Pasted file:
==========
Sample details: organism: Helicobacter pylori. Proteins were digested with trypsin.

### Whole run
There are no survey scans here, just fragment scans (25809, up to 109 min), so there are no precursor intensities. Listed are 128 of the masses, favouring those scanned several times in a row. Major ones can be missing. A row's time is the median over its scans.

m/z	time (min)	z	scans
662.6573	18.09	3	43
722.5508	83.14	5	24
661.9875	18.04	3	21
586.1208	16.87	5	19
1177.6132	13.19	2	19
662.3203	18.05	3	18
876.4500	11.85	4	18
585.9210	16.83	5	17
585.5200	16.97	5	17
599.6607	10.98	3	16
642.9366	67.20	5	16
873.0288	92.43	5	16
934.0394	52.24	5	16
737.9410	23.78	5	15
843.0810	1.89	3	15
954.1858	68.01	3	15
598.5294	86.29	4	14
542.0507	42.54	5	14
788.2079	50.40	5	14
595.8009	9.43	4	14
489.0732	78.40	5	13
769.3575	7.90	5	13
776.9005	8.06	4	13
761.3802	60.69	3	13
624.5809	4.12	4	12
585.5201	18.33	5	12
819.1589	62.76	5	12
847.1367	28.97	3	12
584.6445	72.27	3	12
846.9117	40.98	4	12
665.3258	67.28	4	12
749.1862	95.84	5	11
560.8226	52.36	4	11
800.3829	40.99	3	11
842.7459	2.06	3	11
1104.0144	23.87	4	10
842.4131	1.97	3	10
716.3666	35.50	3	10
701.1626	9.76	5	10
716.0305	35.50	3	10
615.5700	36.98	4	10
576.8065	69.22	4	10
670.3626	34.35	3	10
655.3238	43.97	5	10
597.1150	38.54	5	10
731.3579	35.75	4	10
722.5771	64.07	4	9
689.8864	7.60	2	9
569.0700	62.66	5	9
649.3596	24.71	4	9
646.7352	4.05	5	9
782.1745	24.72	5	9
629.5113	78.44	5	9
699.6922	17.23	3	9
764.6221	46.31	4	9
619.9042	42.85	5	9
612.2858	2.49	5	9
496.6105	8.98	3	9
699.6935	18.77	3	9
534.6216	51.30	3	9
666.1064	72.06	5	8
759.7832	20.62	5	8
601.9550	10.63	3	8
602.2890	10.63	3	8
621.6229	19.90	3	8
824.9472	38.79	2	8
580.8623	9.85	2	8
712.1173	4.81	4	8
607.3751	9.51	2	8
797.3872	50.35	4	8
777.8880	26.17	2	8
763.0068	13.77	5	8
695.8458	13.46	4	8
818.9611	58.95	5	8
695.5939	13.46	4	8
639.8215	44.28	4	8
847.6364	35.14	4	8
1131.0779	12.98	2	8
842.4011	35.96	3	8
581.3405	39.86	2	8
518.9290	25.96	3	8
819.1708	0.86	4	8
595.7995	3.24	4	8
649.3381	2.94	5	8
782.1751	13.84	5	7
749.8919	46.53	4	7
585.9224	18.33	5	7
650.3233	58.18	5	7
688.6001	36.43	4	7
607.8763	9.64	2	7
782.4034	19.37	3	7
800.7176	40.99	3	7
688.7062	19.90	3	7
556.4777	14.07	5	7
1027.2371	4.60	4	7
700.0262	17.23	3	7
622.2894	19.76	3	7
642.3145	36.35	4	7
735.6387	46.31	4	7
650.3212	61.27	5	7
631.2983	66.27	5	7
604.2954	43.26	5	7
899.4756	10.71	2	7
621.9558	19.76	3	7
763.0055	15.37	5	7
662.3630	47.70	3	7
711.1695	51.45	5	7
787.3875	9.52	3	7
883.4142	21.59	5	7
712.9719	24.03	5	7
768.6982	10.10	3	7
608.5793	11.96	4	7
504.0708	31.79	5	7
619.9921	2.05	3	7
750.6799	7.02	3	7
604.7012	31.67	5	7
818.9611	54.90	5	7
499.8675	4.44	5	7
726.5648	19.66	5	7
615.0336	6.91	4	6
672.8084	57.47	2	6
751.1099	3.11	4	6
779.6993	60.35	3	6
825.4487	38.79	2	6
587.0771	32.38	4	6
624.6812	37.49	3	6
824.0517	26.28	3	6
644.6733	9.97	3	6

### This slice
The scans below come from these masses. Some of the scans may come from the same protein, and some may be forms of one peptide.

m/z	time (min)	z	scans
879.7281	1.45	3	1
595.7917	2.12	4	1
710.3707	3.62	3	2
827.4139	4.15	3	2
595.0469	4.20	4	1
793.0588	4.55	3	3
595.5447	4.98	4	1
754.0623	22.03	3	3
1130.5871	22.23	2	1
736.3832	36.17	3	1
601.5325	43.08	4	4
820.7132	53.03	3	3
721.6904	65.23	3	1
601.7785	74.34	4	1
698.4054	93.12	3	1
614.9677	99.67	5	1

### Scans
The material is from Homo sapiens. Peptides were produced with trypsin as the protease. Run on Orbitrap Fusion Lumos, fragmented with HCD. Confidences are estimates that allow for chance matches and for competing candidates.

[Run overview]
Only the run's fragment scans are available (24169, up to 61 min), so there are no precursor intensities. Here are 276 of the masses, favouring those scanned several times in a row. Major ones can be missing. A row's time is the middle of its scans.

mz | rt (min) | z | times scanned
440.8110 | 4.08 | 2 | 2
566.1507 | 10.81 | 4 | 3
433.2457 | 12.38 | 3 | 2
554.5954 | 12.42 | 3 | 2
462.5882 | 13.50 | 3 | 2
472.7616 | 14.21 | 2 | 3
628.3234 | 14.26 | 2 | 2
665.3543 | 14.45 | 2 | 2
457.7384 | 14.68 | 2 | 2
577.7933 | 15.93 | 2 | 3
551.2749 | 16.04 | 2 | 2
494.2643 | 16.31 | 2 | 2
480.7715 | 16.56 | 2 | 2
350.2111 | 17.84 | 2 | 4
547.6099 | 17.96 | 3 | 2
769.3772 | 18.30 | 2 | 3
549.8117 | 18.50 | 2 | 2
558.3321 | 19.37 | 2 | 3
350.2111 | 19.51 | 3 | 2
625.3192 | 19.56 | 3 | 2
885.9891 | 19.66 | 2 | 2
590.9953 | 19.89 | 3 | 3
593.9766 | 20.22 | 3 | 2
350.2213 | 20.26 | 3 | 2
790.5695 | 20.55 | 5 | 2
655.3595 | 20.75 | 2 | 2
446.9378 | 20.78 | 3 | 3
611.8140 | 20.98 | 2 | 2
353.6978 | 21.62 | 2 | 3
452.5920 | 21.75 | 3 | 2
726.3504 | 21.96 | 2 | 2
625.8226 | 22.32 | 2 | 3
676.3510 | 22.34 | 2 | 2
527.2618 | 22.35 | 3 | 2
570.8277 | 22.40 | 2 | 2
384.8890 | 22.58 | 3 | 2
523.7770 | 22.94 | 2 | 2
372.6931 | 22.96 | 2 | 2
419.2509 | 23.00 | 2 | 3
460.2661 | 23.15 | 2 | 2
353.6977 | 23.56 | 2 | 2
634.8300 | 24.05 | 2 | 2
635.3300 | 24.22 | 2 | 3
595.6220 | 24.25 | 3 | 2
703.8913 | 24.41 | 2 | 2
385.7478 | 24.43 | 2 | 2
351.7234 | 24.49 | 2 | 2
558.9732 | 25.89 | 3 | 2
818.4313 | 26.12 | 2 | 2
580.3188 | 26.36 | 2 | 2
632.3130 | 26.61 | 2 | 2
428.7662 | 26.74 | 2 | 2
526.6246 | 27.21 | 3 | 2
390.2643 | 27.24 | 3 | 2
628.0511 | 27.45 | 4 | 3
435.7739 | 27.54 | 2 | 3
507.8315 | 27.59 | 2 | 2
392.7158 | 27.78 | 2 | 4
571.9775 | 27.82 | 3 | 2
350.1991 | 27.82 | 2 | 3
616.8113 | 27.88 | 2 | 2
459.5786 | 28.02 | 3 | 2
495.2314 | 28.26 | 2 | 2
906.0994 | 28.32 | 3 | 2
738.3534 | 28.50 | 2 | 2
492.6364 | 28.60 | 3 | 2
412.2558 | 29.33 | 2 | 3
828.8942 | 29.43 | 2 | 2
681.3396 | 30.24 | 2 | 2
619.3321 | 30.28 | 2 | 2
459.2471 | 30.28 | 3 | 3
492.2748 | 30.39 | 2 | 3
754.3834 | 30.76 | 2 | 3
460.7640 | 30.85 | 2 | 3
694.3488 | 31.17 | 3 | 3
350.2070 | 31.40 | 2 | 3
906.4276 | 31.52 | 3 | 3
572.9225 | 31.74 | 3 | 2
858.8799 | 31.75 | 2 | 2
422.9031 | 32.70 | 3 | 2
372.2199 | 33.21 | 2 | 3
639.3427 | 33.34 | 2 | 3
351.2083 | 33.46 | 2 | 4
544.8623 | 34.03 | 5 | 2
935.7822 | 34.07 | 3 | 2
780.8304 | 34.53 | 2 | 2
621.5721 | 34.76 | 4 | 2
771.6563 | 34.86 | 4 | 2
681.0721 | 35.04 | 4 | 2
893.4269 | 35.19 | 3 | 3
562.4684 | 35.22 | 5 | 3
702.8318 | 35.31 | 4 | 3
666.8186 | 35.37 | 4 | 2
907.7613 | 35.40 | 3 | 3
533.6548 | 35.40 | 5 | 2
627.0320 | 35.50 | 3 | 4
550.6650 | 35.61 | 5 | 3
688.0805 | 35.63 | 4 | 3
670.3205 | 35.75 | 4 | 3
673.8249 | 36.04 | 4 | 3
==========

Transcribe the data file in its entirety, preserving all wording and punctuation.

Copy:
Sample details: organism: Helicobacter pylori. Proteins were digested with trypsin.

### Whole run
There are no survey scans here, just fragment scans (25809, up to 109 min), so there are no precursor intensities. Listed are 128 of the masses, favouring those scanned several times in a row. Major ones can be missing. A row's time is the median over its scans.

m/z	time (min)	z	scans
662.6573	18.09	3	43
722.5508	83.14	5	24
661.9875	18.04	3	21
586.1208	16.87	5	19
1177.6132	13.19	2	19
662.3203	18.05	3	18
876.4500	11.85	4	18
585.9210	16.83	5	17
585.5200	16.97	5	17
599.6607	10.98	3	16
642.9366	67.20	5	16
873.0288	92.43	5	16
934.0394	52.24	5	16
737.9410	23.78	5	15
843.0810	1.89	3	15
954.1858	68.01	3	15
598.5294	86.29	4	14
542.0507	42.54	5	14
788.2079	50.40	5	14
595.8009	9.43	4	14
489.0732	78.40	5	13
769.3575	7.90	5	13
776.9005	8.06	4	13
761.3802	60.69	3	13
624.5809	4.12	4	12
585.5201	18.33	5	12
819.1589	62.76	5	12
847.1367	28.97	3	12
584.6445	72.27	3	12
846.9117	40.98	4	12
665.3258	67.28	4	12
749.1862	95.84	5	11
560.8226	52.36	4	11
800.3829	40.99	3	11
842.7459	2.06	3	11
1104.0144	23.87	4	10
842.4131	1.97	3	10
716.3666	35.50	3	10
701.1626	9.76	5	10
716.0305	35.50	3	10
615.5700	36.98	4	10
576.8065	69.22	4	10
670.3626	34.35	3	10
655.3238	43.97	5	10
597.1150	38.54	5	10
731.3579	35.75	4	10
722.5771	64.07	4	9
689.8864	7.60	2	9
569.0700	62.66	5	9
649.3596	24.71	4	9
646.7352	4.05	5	9
782.1745	24.72	5	9
629.5113	78.44	5	9
699.6922	17.23	3	9
764.6221	46.31	4	9
619.9042	42.85	5	9
612.2858	2.49	5	9
496.6105	8.98	3	9
699.6935	18.77	3	9
534.6216	51.30	3	9
666.1064	72.06	5	8
759.7832	20.62	5	8
601.9550	10.63	3	8
602.2890	10.63	3	8
621.6229	19.90	3	8
824.9472	38.79	2	8
580.8623	9.85	2	8
712.1173	4.81	4	8
607.3751	9.51	2	8
797.3872	50.35	4	8
777.8880	26.17	2	8
763.0068	13.77	5	8
695.8458	13.46	4	8
818.9611	58.95	5	8
695.5939	13.46	4	8
639.8215	44.28	4	8
847.6364	35.14	4	8
1131.0779	12.98	2	8
842.4011	35.96	3	8
581.3405	39.86	2	8
518.9290	25.96	3	8
819.1708	0.86	4	8
595.7995	3.24	4	8
649.3381	2.94	5	8
782.1751	13.84	5	7
749.8919	46.53	4	7
585.9224	18.33	5	7
650.3233	58.18	5	7
688.6001	36.43	4	7
607.8763	9.64	2	7
782.4034	19.37	3	7
800.7176	40.99	3	7
688.7062	19.90	3	7
556.4777	14.07	5	7
1027.2371	4.60	4	7
700.0262	17.23	3	7
622.2894	19.76	3	7
642.3145	36.35	4	7
735.6387	46.31	4	7
650.3212	61.27	5	7
631.2983	66.27	5	7
604.2954	43.26	5	7
899.4756	10.71	2	7
621.9558	19.76	3	7
763.0055	15.37	5	7
662.3630	47.70	3	7
711.1695	51.45	5	7
787.3875	9.52	3	7
883.4142	21.59	5	7
712.9719	24.03	5	7
768.6982	10.10	3	7
608.5793	11.96	4	7
504.0708	31.79	5	7
619.9921	2.05	3	7
750.6799	7.02	3	7
604.7012	31.67	5	7
818.9611	54.90	5	7
499.8675	4.44	5	7
726.5648	19.66	5	7
615.0336	6.91	4	6
672.8084	57.47	2	6
751.1099	3.11	4	6
779.6993	60.35	3	6
825.4487	38.79	2	6
587.0771	32.38	4	6
624.6812	37.49	3	6
824.0517	26.28	3	6
644.6733	9.97	3	6

### This slice
The scans below come from these masses. Some of the scans may come from the same protein, and some may be forms of one peptide.

m/z	time (min)	z	scans
879.7281	1.45	3	1
595.7917	2.12	4	1
710.3707	3.62	3	2
827.4139	4.15	3	2
595.0469	4.20	4	1
793.0588	4.55	3	3
595.5447	4.98	4	1
754.0623	22.03	3	3
1130.5871	22.23	2	1
736.3832	36.17	3	1
601.5325	43.08	4	4
820.7132	53.03	3	3
721.6904	65.23	3	1
601.7785	74.34	4	1
698.4054	93.12	3	1
614.9677	99.67	5	1

### Scans
The material is from Homo sapiens. Peptides were produced with trypsin as the protease. Run on Orbitrap Fusion Lumos, fragmented with HCD. Confidences are estimates that allow for chance matches and for competing candidates.

[Run overview]
Only the run's fragment scans are available (24169, up to 61 min), so there are no precursor intensities. Here are 276 of the masses, favouring those scanned several times in a row. Major ones can be missing. A row's time is the middle of its scans.

mz | rt (min) | z | times scanned
440.8110 | 4.08 | 2 | 2
566.1507 | 10.81 | 4 | 3
433.2457 | 12.38 | 3 | 2
554.5954 | 12.42 | 3 | 2
462.5882 | 13.50 | 3 | 2
472.7616 | 14.21 | 2 | 3
628.3234 | 14.26 | 2 | 2
665.3543 | 14.45 | 2 | 2
457.7384 | 14.68 | 2 | 2
577.7933 | 15.93 | 2 | 3
551.2749 | 16.04 | 2 | 2
494.2643 | 16.31 | 2 | 2
480.7715 | 16.56 | 2 | 2
350.2111 | 17.84 | 2 | 4
547.6099 | 17.96 | 3 | 2
769.3772 | 18.30 | 2 | 3
549.8117 | 18.50 | 2 | 2
558.3321 | 19.37 | 2 | 3
350.2111 | 19.51 | 3 | 2
625.3192 | 19.56 | 3 | 2
885.9891 | 19.66 | 2 | 2
590.9953 | 19.89 | 3 | 3
593.9766 | 20.22 | 3 | 2
350.2213 | 20.26 | 3 | 2
790.5695 | 20.55 | 5 | 2
655.3595 | 20.75 | 2 | 2
446.9378 | 20.78 | 3 | 3
611.8140 | 20.98 | 2 | 2
353.6978 | 21.62 | 2 | 3
452.5920 | 21.75 | 3 | 2
726.3504 | 21.96 | 2 | 2
625.8226 | 22.32 | 2 | 3
676.3510 | 22.34 | 2 | 2
527.2618 | 22.35 | 3 | 2
570.8277 | 22.40 | 2 | 2
384.8890 | 22.58 | 3 | 2
523.7770 | 22.94 | 2 | 2
372.6931 | 22.96 | 2 | 2
419.2509 | 23.00 | 2 | 3
460.2661 | 23.15 | 2 | 2
353.6977 | 23.56 | 2 | 2
634.8300 | 24.05 | 2 | 2
635.3300 | 24.22 | 2 | 3
595.6220 | 24.25 | 3 | 2
703.8913 | 24.41 | 2 | 2
385.7478 | 24.43 | 2 | 2
351.7234 | 24.49 | 2 | 2
558.9732 | 25.89 | 3 | 2
818.4313 | 26.12 | 2 | 2
580.3188 | 26.36 | 2 | 2
632.3130 | 26.61 | 2 | 2
428.7662 | 26.74 | 2 | 2
526.6246 | 27.21 | 3 | 2
390.2643 | 27.24 | 3 | 2
628.0511 | 27.45 | 4 | 3
435.7739 | 27.54 | 2 | 3
507.8315 | 27.59 | 2 | 2
392.7158 | 27.78 | 2 | 4
571.9775 | 27.82 | 3 | 2
350.1991 | 27.82 | 2 | 3
616.8113 | 27.88 | 2 | 2
459.5786 | 28.02 | 3 | 2
495.2314 | 28.26 | 2 | 2
906.0994 | 28.32 | 3 | 2
738.3534 | 28.50 | 2 | 2
492.6364 | 28.60 | 3 | 2
412.2558 | 29.33 | 2 | 3
828.8942 | 29.43 | 2 | 2
681.3396 | 30.24 | 2 | 2
619.3321 | 30.28 | 2 | 2
459.2471 | 30.28 | 3 | 3
492.2748 | 30.39 | 2 | 3
754.3834 | 30.76 | 2 | 3
460.7640 | 30.85 | 2 | 3
694.3488 | 31.17 | 3 | 3
350.2070 | 31.40 | 2 | 3
906.4276 | 31.52 | 3 | 3
572.9225 | 31.74 | 3 | 2
858.8799 | 31.75 | 2 | 2
422.9031 | 32.70 | 3 | 2
372.2199 | 33.21 | 2 | 3
639.3427 | 33.34 | 2 | 3
351.2083 | 33.46 | 2 | 4
544.8623 | 34.03 | 5 | 2
935.7822 | 34.07 | 3 | 2
780.8304 | 34.53 | 2 | 2
621.5721 | 34.76 | 4 | 2
771.6563 | 34.86 | 4 | 2
681.0721 | 35.04 | 4 | 2
893.4269 | 35.19 | 3 | 3
562.4684 | 35.22 | 5 | 3
702.8318 | 35.31 | 4 | 3
666.8186 | 35.37 | 4 | 2
907.7613 | 35.40 | 3 | 3
533.6548 | 35.40 | 5 | 2
627.0320 | 35.50 | 3 | 4
550.6650 | 35.61 | 5 | 3
688.0805 | 35.63 | 4 | 3
670.3205 | 35.75 | 4 | 3
673.8249 | 36.04 | 4 | 3